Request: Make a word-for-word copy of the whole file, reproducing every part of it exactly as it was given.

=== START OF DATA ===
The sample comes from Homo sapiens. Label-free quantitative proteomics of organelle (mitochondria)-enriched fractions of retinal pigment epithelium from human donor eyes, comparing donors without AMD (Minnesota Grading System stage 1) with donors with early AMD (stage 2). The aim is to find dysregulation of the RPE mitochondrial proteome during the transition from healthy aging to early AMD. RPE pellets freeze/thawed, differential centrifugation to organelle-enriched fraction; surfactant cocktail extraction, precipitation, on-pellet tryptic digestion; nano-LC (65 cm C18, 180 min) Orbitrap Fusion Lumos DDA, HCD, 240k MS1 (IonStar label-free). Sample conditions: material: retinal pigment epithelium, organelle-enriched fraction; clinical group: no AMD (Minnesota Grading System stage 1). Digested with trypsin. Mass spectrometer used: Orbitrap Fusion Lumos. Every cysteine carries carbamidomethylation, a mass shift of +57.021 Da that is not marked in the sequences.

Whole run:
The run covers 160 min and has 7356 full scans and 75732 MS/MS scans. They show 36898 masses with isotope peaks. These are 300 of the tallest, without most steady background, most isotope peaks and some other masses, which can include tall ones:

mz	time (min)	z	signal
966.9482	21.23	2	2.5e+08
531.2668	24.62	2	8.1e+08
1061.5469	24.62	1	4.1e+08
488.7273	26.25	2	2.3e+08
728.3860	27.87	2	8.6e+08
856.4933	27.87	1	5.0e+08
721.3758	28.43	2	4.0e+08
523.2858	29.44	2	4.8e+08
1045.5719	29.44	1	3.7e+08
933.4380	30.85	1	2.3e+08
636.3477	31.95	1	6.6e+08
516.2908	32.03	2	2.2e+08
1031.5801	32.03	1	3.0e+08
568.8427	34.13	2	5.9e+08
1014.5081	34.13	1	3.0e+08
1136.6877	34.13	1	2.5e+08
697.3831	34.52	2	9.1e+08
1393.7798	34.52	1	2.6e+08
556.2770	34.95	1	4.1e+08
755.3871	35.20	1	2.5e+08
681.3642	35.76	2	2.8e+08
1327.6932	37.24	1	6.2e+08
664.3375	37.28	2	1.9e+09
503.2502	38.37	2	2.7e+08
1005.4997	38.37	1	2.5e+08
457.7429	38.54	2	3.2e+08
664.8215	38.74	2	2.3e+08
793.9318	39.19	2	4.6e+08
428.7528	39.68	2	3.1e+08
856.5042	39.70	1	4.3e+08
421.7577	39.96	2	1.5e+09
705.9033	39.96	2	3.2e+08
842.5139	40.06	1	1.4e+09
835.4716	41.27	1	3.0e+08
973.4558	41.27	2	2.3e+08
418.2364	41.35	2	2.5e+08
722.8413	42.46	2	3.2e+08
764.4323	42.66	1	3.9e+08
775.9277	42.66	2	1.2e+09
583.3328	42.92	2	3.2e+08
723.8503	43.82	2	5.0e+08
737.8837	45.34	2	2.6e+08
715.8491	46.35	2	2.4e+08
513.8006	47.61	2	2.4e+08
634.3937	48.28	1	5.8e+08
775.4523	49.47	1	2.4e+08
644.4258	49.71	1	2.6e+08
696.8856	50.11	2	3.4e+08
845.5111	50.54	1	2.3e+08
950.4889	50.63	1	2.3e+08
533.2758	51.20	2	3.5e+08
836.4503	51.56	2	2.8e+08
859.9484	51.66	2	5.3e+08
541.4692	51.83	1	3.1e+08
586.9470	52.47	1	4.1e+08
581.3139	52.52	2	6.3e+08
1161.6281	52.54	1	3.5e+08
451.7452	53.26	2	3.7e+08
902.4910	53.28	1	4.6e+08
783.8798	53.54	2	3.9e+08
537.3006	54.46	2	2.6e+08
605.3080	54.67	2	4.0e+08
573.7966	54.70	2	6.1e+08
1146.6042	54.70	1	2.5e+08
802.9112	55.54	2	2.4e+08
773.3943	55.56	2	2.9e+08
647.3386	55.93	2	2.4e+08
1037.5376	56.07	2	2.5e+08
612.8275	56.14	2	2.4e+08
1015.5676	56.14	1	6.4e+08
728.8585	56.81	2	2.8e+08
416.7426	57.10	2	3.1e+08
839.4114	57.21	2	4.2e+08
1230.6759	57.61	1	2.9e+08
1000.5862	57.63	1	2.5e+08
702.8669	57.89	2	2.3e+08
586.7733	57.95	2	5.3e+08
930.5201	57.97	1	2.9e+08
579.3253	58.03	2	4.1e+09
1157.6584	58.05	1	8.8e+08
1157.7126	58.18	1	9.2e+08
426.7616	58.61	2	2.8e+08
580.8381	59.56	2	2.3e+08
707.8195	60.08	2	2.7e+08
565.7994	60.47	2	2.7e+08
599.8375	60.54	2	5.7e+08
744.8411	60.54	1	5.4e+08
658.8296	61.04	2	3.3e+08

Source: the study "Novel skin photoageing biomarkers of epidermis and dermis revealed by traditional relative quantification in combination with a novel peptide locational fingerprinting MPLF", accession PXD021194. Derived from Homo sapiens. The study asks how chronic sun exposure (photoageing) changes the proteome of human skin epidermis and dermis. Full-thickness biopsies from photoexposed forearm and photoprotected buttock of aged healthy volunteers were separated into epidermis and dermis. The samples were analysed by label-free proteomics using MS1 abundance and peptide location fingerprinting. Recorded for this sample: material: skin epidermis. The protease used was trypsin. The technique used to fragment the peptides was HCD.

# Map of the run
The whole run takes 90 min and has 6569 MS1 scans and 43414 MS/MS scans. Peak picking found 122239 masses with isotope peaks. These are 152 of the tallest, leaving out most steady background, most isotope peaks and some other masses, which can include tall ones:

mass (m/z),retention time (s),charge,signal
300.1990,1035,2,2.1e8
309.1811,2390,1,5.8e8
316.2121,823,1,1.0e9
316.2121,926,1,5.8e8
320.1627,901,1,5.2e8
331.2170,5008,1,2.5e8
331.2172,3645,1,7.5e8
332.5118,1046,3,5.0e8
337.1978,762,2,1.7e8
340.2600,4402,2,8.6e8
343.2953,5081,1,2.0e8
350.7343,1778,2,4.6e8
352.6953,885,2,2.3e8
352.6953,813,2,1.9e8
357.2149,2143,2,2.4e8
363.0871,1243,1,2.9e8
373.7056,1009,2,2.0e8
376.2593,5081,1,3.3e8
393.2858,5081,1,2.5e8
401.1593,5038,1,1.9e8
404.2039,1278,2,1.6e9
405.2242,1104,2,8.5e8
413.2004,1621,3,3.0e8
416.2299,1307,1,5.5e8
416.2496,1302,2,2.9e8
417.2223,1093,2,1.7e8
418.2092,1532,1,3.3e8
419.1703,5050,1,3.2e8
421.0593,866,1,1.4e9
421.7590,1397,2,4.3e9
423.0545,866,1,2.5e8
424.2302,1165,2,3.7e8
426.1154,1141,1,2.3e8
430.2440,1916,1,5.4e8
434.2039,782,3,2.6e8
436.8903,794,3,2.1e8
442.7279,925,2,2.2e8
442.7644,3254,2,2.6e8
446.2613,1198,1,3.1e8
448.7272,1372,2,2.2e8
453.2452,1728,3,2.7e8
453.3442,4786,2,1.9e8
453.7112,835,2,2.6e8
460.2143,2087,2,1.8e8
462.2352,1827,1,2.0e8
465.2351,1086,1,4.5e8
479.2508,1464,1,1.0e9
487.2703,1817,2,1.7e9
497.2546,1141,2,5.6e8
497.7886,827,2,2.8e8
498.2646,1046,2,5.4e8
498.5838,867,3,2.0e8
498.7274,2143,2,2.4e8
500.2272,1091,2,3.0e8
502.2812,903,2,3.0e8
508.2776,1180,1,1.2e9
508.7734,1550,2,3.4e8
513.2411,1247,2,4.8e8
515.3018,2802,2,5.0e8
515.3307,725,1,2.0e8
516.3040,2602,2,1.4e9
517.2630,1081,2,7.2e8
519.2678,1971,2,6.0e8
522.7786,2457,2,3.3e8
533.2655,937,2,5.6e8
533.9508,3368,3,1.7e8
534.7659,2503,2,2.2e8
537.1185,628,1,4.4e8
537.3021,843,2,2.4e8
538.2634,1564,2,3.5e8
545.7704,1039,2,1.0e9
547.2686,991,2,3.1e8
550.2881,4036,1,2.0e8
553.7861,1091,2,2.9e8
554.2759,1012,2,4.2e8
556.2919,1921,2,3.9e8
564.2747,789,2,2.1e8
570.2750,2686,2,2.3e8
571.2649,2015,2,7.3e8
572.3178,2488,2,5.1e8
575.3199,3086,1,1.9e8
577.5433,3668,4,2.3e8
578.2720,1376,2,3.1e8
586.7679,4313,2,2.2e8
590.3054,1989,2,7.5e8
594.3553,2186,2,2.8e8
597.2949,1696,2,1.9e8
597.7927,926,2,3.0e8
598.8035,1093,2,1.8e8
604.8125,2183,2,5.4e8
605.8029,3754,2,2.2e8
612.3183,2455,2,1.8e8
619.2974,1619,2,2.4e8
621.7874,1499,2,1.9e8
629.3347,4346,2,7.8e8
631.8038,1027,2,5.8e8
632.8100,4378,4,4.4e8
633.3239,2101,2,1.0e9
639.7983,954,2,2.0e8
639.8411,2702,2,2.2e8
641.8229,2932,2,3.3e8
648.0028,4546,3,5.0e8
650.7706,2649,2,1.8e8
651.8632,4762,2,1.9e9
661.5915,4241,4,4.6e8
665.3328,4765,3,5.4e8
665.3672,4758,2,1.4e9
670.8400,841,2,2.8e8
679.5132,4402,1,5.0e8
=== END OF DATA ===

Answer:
The sample comes from Homo sapiens. Label-free quantitative proteomics of organelle (mitochondria)-enriched fractions of retinal pigment epithelium from human donor eyes, comparing donors without AMD (Minnesota Grading System stage 1) with donors with early AMD (stage 2). The aim is to find dysregulation of the RPE mitochondrial proteome during the transition from healthy aging to early AMD. RPE pellets freeze/thawed, differential centrifugation to organelle-enriched fraction; surfactant cocktail extraction, precipitation, on-pellet tryptic digestion; nano-LC (65 cm C18, 180 min) Orbitrap Fusion Lumos DDA, HCD, 240k MS1 (IonStar label-free). Sample conditions: material: retinal pigment epithelium, organelle-enriched fraction; clinical group: no AMD (Minnesota Grading System stage 1). Digested with trypsin. Mass spectrometer used: Orbitrap Fusion Lumos. Every cysteine carries carbamidomethylation, a mass shift of +57.021 Da that is not marked in the sequences.

Whole run:
The run covers 160 min and has 7356 full scans and 75732 MS/MS scans. They show 36898 masses with isotope peaks. These are 300 of the tallest, without most steady background, most isotope peaks and some other masses, which can include tall ones:

mz	time (min)	z	signal
966.9482	21.23	2	2.5e+08
531.2668	24.62	2	8.1e+08
1061.5469	24.62	1	4.1e+08
488.7273	26.25	2	2.3e+08
728.3860	27.87	2	8.6e+08
856.4933	27.87	1	5.0e+08
721.3758	28.43	2	4.0e+08
523.2858	29.44	2	4.8e+08
1045.5719	29.44	1	3.7e+08
933.4380	30.85	1	2.3e+08
636.3477	31.95	1	6.6e+08
516.2908	32.03	2	2.2e+08
1031.5801	32.03	1	3.0e+08
568.8427	34.13	2	5.9e+08
1014.5081	34.13	1	3.0e+08
1136.6877	34.13	1	2.5e+08
697.3831	34.52	2	9.1e+08
1393.7798	34.52	1	2.6e+08
556.2770	34.95	1	4.1e+08
755.3871	35.20	1	2.5e+08
681.3642	35.76	2	2.8e+08
1327.6932	37.24	1	6.2e+08
664.3375	37.28	2	1.9e+09
503.2502	38.37	2	2.7e+08
1005.4997	38.37	1	2.5e+08
457.7429	38.54	2	3.2e+08
664.8215	38.74	2	2.3e+08
793.9318	39.19	2	4.6e+08
428.7528	39.68	2	3.1e+08
856.5042	39.70	1	4.3e+08
421.7577	39.96	2	1.5e+09
705.9033	39.96	2	3.2e+08
842.5139	40.06	1	1.4e+09
835.4716	41.27	1	3.0e+08
973.4558	41.27	2	2.3e+08
418.2364	41.35	2	2.5e+08
722.8413	42.46	2	3.2e+08
764.4323	42.66	1	3.9e+08
775.9277	42.66	2	1.2e+09
583.3328	42.92	2	3.2e+08
723.8503	43.82	2	5.0e+08
737.8837	45.34	2	2.6e+08
715.8491	46.35	2	2.4e+08
513.8006	47.61	2	2.4e+08
634.3937	48.28	1	5.8e+08
775.4523	49.47	1	2.4e+08
644.4258	49.71	1	2.6e+08
696.8856	50.11	2	3.4e+08
845.5111	50.54	1	2.3e+08
950.4889	50.63	1	2.3e+08
533.2758	51.20	2	3.5e+08
836.4503	51.56	2	2.8e+08
859.9484	51.66	2	5.3e+08
541.4692	51.83	1	3.1e+08
586.9470	52.47	1	4.1e+08
581.3139	52.52	2	6.3e+08
1161.6281	52.54	1	3.5e+08
451.7452	53.26	2	3.7e+08
902.4910	53.28	1	4.6e+08
783.8798	53.54	2	3.9e+08
537.3006	54.46	2	2.6e+08
605.3080	54.67	2	4.0e+08
573.7966	54.70	2	6.1e+08
1146.6042	54.70	1	2.5e+08
802.9112	55.54	2	2.4e+08
773.3943	55.56	2	2.9e+08
647.3386	55.93	2	2.4e+08
1037.5376	56.07	2	2.5e+08
612.8275	56.14	2	2.4e+08
1015.5676	56.14	1	6.4e+08
728.8585	56.81	2	2.8e+08
416.7426	57.10	2	3.1e+08
839.4114	57.21	2	4.2e+08
1230.6759	57.61	1	2.9e+08
1000.5862	57.63	1	2.5e+08
702.8669	57.89	2	2.3e+08
586.7733	57.95	2	5.3e+08
930.5201	57.97	1	2.9e+08
579.3253	58.03	2	4.1e+09
1157.6584	58.05	1	8.8e+08
1157.7126	58.18	1	9.2e+08
426.7616	58.61	2	2.8e+08
580.8381	59.56	2	2.3e+08
707.8195	60.08	2	2.7e+08
565.7994	60.47	2	2.7e+08
599.8375	60.54	2	5.7e+08
744.8411	60.54	1	5.4e+08
658.8296	61.04	2	3.3e+08

Source: the study "Novel skin photoageing biomarkers of epidermis and dermis revealed by traditional relative quantification in combination with a novel peptide locational fingerprinting MPLF", accession PXD021194. Derived from Homo sapiens. The study asks how chronic sun exposure (photoageing) changes the proteome of human skin epidermis and dermis. Full-thickness biopsies from photoexposed forearm and photoprotected buttock of aged healthy volunteers were separated into epidermis and dermis. The samples were analysed by label-free proteomics using MS1 abundance and peptide location fingerprinting. Recorded for this sample: material: skin epidermis. The protease used was trypsin. The technique used to fragment the peptides was HCD.

# Map of the run
The whole run takes 90 min and has 6569 MS1 scans and 43414 MS/MS scans. Peak picking found 122239 masses with isotope peaks. These are 152 of the tallest, leaving out most steady background, most isotope peaks and some other masses, which can include tall ones:

mass (m/z),retention time (s),charge,signal
300.1990,1035,2,2.1e8
309.1811,2390,1,5.8e8
316.2121,823,1,1.0e9
316.2121,926,1,5.8e8
320.1627,901,1,5.2e8
331.2170,5008,1,2.5e8
331.2172,3645,1,7.5e8
332.5118,1046,3,5.0e8
337.1978,762,2,1.7e8
340.2600,4402,2,8.6e8
343.2953,5081,1,2.0e8
350.7343,1778,2,4.6e8
352.6953,885,2,2.3e8
352.6953,813,2,1.9e8
357.2149,2143,2,2.4e8
363.0871,1243,1,2.9e8
373.7056,1009,2,2.0e8
376.2593,5081,1,3.3e8
393.2858,5081,1,2.5e8
401.1593,5038,1,1.9e8
404.2039,1278,2,1.6e9
405.2242,1104,2,8.5e8
413.2004,1621,3,3.0e8
416.2299,1307,1,5.5e8
416.2496,1302,2,2.9e8
417.2223,1093,2,1.7e8
418.2092,1532,1,3.3e8
419.1703,5050,1,3.2e8
421.0593,866,1,1.4e9
421.7590,1397,2,4.3e9
423.0545,866,1,2.5e8
424.2302,1165,2,3.7e8
426.1154,1141,1,2.3e8
430.2440,1916,1,5.4e8
434.2039,782,3,2.6e8
436.8903,794,3,2.1e8
442.7279,925,2,2.2e8
442.7644,3254,2,2.6e8
446.2613,1198,1,3.1e8
448.7272,1372,2,2.2e8
453.2452,1728,3,2.7e8
453.3442,4786,2,1.9e8
453.7112,835,2,2.6e8
460.2143,2087,2,1.8e8
462.2352,1827,1,2.0e8
465.2351,1086,1,4.5e8
479.2508,1464,1,1.0e9
487.2703,1817,2,1.7e9
497.2546,1141,2,5.6e8
497.7886,827,2,2.8e8
498.2646,1046,2,5.4e8
498.5838,867,3,2.0e8
498.7274,2143,2,2.4e8
500.2272,1091,2,3.0e8
502.2812,903,2,3.0e8
508.2776,1180,1,1.2e9
508.7734,1550,2,3.4e8
513.2411,1247,2,4.8e8
515.3018,2802,2,5.0e8
515.3307,725,1,2.0e8
516.3040,2602,2,1.4e9
517.2630,1081,2,7.2e8
519.2678,1971,2,6.0e8
522.7786,2457,2,3.3e8
533.2655,937,2,5.6e8
533.9508,3368,3,1.7e8
534.7659,2503,2,2.2e8
537.1185,628,1,4.4e8
537.3021,843,2,2.4e8
538.2634,1564,2,3.5e8
545.7704,1039,2,1.0e9
547.2686,991,2,3.1e8
550.2881,4036,1,2.0e8
553.7861,1091,2,2.9e8
554.2759,1012,2,4.2e8
556.2919,1921,2,3.9e8
564.2747,789,2,2.1e8
570.2750,2686,2,2.3e8
571.2649,2015,2,7.3e8
572.3178,2488,2,5.1e8
575.3199,3086,1,1.9e8
577.5433,3668,4,2.3e8
578.2720,1376,2,3.1e8
586.7679,4313,2,2.2e8
590.3054,1989,2,7.5e8
594.3553,2186,2,2.8e8
597.2949,1696,2,1.9e8
597.7927,926,2,3.0e8
598.8035,1093,2,1.8e8
604.8125,2183,2,5.4e8
605.8029,3754,2,2.2e8
612.3183,2455,2,1.8e8
619.2974,1619,2,2.4e8
621.7874,1499,2,1.9e8
629.3347,4346,2,7.8e8
631.8038,1027,2,5.8e8
632.8100,4378,4,4.4e8
633.3239,2101,2,1.0e9
639.7983,954,2,2.0e8
639.8411,2702,2,2.2e8
641.8229,2932,2,3.3e8
648.0028,4546,3,5.0e8
650.7706,2649,2,1.8e8
651.8632,4762,2,1.9e9
661.5915,4241,4,4.6e8
665.3328,4765,3,5.4e8
665.3672,4758,2,1.4e9
670.8400,841,2,2.8e8
679.5132,4402,1,5.0e8